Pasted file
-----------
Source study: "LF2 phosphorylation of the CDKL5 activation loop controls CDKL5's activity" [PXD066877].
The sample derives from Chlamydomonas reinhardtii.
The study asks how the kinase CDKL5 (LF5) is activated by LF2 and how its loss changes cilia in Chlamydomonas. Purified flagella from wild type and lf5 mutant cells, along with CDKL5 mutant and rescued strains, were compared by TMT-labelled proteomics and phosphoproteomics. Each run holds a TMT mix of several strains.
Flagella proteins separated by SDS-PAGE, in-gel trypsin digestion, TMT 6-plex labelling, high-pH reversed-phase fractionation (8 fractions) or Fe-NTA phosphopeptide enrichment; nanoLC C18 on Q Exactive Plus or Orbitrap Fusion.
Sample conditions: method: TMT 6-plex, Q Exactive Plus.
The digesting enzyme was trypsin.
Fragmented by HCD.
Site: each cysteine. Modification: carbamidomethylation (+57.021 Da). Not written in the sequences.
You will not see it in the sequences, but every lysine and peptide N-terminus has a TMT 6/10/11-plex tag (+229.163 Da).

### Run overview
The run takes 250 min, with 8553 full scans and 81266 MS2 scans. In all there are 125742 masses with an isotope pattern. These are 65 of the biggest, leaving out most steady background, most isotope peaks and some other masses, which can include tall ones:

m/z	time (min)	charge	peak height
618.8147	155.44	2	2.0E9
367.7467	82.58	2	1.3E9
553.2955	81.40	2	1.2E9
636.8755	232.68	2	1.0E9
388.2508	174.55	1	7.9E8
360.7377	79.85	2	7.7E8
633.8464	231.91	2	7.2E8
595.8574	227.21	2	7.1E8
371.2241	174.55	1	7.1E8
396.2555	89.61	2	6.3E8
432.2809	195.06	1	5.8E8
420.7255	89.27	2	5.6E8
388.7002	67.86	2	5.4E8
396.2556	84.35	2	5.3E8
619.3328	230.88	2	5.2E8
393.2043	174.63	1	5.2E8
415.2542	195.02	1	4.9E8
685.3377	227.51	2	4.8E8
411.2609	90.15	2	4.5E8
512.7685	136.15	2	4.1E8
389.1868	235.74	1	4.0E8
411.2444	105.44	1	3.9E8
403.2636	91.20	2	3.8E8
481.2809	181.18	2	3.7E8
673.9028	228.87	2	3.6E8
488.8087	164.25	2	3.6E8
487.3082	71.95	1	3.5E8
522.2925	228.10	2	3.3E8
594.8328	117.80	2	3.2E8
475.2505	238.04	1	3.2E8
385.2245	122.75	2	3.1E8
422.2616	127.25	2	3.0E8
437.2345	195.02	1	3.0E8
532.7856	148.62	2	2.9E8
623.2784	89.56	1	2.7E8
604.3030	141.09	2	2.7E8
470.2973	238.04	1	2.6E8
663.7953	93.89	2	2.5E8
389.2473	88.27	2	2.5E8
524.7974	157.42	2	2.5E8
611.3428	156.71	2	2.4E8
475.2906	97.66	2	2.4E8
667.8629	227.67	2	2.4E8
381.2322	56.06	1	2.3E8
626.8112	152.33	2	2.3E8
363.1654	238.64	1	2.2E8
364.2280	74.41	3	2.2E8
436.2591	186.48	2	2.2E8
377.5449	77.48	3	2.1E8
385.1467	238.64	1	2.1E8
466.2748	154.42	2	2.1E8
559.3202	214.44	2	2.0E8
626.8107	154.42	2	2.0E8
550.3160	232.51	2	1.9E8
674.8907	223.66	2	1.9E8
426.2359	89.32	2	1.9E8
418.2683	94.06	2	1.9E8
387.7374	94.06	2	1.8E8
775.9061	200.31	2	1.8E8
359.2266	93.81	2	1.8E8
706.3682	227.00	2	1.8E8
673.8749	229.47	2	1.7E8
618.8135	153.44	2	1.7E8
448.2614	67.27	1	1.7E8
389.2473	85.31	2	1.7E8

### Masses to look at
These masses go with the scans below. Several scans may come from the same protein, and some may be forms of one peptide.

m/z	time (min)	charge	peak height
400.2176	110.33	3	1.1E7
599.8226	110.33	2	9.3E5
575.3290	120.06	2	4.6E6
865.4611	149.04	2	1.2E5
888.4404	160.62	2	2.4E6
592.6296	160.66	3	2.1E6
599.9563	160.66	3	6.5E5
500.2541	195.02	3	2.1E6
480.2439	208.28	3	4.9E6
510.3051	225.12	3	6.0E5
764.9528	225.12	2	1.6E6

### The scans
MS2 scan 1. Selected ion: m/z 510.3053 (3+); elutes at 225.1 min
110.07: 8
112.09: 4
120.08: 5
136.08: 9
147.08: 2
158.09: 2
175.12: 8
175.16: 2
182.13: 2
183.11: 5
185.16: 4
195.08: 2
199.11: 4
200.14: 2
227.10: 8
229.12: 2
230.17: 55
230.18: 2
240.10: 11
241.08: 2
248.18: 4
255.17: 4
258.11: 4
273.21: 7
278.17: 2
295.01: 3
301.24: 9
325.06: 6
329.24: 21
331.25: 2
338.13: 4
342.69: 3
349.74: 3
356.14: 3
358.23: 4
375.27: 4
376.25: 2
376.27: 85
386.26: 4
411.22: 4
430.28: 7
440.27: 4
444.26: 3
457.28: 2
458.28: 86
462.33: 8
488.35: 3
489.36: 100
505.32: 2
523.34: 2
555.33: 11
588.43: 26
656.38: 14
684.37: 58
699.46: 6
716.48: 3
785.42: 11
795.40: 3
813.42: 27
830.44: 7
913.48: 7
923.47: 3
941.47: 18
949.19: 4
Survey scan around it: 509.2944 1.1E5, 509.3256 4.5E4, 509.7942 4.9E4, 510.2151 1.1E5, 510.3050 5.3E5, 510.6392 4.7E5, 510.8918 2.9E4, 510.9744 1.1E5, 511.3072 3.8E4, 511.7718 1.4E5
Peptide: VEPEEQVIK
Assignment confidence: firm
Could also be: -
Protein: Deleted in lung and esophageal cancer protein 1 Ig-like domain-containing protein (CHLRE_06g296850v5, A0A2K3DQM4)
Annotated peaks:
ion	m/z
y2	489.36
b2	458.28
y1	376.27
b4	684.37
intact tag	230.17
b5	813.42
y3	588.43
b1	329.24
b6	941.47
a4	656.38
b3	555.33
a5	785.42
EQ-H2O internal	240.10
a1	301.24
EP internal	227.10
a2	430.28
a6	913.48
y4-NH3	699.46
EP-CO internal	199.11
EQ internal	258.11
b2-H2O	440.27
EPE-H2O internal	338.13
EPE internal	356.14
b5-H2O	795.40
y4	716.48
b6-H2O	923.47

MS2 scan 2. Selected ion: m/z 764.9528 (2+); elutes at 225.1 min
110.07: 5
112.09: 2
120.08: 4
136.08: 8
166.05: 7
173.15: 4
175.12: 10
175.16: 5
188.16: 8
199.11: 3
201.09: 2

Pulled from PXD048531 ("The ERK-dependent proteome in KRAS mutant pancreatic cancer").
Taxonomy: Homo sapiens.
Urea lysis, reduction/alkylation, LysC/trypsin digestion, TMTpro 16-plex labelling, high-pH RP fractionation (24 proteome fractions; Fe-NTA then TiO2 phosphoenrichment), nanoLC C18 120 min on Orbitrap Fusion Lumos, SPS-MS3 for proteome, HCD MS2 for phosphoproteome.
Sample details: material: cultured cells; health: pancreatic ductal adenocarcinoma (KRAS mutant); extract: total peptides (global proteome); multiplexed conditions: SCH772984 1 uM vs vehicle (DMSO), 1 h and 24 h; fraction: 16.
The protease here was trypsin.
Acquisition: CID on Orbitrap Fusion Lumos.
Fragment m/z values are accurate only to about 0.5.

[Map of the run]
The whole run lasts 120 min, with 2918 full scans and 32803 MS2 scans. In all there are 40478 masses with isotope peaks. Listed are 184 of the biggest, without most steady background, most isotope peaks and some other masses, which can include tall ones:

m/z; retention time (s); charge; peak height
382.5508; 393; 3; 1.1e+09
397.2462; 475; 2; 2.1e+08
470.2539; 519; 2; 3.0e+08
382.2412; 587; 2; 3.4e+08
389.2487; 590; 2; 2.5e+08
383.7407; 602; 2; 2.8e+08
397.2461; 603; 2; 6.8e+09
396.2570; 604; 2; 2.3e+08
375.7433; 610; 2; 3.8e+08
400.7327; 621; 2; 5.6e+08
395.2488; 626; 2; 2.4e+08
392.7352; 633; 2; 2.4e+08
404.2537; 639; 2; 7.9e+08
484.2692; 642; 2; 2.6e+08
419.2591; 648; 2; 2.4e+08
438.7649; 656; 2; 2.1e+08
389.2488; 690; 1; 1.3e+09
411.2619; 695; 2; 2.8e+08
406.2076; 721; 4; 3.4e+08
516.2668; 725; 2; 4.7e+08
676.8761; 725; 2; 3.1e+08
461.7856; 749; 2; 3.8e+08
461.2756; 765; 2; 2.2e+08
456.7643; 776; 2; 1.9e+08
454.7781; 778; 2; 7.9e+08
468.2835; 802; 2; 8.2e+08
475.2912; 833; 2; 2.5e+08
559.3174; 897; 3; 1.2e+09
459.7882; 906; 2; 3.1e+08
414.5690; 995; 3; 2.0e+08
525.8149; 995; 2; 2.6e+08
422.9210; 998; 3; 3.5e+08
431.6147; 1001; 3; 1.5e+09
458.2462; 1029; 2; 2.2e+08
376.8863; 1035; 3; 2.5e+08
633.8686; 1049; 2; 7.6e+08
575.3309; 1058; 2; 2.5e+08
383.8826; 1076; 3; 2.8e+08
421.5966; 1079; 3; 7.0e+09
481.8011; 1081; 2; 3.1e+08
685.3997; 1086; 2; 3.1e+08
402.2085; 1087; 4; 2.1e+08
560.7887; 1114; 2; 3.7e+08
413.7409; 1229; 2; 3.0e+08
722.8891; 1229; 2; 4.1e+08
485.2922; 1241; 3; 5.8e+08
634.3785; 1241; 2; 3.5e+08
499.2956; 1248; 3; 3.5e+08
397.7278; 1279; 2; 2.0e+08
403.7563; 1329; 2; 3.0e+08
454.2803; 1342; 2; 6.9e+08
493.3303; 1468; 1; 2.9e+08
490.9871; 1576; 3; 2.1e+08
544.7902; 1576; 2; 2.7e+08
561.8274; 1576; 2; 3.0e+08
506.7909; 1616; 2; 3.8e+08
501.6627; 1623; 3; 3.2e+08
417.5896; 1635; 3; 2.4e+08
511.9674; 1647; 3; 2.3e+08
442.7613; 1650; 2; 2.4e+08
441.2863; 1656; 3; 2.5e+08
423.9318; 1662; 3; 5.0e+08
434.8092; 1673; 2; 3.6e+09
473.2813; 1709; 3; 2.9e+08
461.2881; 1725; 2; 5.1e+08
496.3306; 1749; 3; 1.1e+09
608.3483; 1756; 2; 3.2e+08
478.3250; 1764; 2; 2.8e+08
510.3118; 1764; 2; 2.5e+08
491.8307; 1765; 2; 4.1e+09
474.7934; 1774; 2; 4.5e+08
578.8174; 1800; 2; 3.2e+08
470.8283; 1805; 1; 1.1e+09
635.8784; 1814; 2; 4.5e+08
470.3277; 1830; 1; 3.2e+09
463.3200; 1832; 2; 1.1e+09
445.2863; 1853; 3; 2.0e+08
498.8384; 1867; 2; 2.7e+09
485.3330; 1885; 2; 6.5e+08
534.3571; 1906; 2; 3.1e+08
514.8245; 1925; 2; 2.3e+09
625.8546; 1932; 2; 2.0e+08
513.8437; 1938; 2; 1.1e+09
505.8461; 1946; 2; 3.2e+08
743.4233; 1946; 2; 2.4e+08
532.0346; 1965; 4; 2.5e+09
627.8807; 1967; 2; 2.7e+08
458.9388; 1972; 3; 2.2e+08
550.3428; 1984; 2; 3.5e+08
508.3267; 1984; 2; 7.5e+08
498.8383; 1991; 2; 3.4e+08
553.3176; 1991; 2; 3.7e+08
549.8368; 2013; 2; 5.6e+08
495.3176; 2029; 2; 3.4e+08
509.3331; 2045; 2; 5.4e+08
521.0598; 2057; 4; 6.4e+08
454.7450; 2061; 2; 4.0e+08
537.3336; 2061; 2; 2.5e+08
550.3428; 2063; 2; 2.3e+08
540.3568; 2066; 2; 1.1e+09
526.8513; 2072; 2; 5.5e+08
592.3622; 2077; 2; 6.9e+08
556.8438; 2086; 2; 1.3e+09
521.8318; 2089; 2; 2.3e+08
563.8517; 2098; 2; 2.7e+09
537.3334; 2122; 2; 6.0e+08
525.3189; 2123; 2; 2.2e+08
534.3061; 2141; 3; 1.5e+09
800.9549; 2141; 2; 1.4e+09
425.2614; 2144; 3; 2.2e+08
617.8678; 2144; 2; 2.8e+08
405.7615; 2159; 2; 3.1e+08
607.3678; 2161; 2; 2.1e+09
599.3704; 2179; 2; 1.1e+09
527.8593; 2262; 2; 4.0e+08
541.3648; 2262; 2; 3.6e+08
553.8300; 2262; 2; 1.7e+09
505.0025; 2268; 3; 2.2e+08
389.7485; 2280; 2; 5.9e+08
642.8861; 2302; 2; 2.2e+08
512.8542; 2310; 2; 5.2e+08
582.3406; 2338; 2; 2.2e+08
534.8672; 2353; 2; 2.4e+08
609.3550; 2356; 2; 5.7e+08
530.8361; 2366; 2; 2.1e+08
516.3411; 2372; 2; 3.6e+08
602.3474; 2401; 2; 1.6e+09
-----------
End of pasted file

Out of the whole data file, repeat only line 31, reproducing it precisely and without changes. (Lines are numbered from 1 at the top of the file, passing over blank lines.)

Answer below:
411.2609	90.15	2	4.5E8